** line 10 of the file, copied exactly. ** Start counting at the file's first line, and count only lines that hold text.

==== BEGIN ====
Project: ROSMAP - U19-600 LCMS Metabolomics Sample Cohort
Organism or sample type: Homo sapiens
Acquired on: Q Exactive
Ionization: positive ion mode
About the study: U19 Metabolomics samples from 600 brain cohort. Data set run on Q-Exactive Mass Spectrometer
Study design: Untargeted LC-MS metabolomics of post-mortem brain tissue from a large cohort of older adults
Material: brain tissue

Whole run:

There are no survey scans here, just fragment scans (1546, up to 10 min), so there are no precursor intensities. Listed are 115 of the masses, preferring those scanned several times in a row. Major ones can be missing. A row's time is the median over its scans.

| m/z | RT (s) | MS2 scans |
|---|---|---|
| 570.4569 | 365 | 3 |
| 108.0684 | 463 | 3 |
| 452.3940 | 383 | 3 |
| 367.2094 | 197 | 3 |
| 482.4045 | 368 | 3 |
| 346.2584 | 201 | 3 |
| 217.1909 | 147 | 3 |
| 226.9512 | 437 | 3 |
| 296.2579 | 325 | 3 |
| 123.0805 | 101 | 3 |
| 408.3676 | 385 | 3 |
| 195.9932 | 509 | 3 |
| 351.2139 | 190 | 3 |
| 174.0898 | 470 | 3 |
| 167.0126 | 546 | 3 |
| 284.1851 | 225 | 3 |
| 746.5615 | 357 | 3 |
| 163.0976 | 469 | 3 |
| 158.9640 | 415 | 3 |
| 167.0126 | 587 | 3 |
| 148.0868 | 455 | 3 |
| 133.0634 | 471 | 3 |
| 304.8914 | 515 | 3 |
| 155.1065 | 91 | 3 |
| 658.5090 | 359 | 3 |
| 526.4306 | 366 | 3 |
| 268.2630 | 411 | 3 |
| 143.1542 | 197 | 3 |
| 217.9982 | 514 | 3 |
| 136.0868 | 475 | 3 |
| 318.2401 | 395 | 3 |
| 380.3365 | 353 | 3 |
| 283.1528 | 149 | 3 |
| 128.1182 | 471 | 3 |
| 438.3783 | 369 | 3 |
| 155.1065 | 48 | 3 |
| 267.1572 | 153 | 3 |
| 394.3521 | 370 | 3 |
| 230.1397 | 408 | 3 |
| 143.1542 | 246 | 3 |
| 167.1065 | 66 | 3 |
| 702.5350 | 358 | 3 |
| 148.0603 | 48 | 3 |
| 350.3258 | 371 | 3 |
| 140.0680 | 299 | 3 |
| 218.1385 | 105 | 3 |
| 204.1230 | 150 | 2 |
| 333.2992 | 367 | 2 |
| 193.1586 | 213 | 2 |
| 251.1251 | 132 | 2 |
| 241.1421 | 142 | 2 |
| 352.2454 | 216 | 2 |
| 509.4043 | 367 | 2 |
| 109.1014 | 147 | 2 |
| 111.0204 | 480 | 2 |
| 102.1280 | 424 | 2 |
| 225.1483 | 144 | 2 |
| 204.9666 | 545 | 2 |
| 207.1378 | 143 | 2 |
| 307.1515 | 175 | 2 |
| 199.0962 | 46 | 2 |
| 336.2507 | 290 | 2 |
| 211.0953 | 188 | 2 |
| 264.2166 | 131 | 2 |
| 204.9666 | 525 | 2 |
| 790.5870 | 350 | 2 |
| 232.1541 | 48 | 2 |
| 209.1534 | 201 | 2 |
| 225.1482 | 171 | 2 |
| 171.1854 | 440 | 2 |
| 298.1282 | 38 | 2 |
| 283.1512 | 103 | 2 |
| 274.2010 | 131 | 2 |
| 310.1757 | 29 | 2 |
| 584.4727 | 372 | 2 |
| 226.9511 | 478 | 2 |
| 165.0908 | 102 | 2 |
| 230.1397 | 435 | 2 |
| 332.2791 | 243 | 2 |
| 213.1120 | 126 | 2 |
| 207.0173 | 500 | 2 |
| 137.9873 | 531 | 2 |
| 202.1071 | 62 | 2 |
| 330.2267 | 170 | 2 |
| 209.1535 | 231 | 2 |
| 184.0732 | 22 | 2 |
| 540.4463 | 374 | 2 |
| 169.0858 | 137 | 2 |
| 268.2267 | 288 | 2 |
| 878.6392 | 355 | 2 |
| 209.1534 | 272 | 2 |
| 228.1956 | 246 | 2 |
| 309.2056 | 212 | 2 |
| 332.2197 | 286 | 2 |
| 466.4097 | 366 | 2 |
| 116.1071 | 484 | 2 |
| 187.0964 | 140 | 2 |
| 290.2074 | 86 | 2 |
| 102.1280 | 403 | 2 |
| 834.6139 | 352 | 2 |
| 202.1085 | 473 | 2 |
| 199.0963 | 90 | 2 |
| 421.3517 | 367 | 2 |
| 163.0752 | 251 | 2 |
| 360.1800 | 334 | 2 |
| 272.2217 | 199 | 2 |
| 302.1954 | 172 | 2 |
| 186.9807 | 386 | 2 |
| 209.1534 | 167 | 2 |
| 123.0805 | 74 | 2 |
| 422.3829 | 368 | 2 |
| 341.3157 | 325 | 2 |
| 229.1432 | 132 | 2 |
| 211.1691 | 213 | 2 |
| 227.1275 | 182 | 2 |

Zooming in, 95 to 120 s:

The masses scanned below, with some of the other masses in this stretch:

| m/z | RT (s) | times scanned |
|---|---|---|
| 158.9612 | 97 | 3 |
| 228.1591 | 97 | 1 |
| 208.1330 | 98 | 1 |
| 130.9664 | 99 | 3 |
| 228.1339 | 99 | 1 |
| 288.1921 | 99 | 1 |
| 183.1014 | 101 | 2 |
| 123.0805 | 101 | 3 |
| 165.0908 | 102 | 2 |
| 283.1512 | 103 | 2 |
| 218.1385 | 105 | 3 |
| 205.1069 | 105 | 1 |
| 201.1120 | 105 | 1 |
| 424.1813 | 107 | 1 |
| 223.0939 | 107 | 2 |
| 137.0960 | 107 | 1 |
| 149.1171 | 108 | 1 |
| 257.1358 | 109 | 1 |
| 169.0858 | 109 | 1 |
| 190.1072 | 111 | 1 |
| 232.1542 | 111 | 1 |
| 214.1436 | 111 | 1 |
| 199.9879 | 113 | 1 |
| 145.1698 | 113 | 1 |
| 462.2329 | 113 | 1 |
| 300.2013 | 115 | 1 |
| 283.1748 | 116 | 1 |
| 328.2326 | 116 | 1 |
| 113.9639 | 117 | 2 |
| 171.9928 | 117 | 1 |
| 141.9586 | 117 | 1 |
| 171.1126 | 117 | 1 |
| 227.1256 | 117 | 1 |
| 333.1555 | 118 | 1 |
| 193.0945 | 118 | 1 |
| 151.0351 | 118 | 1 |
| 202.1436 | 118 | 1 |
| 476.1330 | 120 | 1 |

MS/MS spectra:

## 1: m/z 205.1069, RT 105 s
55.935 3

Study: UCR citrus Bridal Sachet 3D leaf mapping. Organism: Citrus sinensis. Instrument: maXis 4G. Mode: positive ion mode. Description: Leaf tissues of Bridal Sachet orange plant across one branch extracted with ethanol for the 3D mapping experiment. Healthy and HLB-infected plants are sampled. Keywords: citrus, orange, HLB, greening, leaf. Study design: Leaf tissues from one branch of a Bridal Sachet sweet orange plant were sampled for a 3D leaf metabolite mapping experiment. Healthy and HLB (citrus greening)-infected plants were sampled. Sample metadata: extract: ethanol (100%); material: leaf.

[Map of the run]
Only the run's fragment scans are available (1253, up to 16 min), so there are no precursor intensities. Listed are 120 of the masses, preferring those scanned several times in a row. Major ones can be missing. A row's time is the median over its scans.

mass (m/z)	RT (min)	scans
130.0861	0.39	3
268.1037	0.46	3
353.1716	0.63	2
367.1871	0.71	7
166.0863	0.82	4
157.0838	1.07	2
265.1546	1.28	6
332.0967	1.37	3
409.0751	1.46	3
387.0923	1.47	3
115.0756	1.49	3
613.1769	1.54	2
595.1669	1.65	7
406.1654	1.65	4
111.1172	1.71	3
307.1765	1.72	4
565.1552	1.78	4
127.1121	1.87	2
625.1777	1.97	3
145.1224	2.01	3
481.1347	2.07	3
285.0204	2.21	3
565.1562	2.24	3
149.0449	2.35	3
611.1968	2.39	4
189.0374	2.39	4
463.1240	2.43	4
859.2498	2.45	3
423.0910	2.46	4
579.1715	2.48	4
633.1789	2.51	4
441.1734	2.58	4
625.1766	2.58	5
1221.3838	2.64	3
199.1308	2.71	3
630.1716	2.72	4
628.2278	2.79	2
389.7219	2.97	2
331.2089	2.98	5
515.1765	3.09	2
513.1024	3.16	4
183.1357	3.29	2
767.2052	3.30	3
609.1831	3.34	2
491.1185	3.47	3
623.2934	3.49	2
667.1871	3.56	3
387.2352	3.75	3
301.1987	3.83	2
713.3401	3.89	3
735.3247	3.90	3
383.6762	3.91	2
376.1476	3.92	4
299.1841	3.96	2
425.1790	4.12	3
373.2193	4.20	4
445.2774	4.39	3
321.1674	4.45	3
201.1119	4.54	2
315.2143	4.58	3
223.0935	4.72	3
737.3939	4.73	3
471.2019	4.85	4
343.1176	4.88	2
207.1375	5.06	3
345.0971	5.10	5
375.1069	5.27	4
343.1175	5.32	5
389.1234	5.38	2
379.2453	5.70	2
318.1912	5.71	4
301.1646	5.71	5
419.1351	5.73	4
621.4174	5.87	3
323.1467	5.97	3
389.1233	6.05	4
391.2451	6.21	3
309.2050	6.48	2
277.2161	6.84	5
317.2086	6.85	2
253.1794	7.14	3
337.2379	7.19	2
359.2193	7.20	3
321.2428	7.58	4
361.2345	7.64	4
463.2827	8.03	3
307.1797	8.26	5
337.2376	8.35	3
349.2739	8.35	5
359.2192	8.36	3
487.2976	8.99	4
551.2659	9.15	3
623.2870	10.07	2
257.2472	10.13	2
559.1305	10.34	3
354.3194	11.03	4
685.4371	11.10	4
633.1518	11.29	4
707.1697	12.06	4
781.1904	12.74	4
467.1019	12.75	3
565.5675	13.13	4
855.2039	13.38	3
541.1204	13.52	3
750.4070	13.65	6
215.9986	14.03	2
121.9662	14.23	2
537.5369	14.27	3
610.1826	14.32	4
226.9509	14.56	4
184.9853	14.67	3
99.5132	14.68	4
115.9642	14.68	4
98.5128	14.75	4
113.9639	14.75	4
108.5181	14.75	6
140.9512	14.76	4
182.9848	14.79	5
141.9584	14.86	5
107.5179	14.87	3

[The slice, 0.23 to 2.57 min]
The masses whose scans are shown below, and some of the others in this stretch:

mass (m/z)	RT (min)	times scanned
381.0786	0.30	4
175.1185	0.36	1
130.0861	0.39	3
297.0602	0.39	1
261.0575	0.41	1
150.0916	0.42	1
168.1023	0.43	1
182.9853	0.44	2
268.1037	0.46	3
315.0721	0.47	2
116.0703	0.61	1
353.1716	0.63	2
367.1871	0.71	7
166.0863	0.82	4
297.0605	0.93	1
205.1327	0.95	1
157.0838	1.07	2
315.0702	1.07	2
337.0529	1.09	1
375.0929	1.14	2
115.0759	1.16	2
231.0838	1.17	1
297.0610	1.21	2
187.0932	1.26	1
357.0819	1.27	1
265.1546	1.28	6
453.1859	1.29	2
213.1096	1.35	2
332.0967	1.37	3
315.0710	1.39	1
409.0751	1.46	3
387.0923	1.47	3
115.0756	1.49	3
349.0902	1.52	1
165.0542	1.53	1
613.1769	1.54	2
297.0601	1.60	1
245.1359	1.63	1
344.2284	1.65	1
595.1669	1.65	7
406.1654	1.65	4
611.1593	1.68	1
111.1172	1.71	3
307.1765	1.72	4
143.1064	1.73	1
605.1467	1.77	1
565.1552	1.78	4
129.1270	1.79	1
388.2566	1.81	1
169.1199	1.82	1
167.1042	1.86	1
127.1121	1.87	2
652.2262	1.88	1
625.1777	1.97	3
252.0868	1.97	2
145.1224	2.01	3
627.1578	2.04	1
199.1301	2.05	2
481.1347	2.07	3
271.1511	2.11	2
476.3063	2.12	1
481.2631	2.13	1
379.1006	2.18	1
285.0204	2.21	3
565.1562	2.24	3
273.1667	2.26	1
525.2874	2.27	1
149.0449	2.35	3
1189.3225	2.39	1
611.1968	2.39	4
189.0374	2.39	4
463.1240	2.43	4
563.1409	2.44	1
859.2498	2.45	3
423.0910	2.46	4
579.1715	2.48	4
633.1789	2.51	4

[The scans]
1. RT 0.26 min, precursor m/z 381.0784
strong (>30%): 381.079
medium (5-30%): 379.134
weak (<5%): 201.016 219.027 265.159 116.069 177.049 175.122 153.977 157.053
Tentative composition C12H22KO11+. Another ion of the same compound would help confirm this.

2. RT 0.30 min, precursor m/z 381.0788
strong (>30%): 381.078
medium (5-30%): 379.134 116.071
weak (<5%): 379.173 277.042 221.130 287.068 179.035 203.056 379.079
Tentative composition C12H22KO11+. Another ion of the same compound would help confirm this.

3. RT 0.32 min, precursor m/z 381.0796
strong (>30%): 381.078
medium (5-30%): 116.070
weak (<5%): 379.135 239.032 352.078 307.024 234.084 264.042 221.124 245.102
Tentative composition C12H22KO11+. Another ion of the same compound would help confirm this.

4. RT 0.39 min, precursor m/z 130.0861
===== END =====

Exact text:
| m/z | RT (s) | MS2 scans |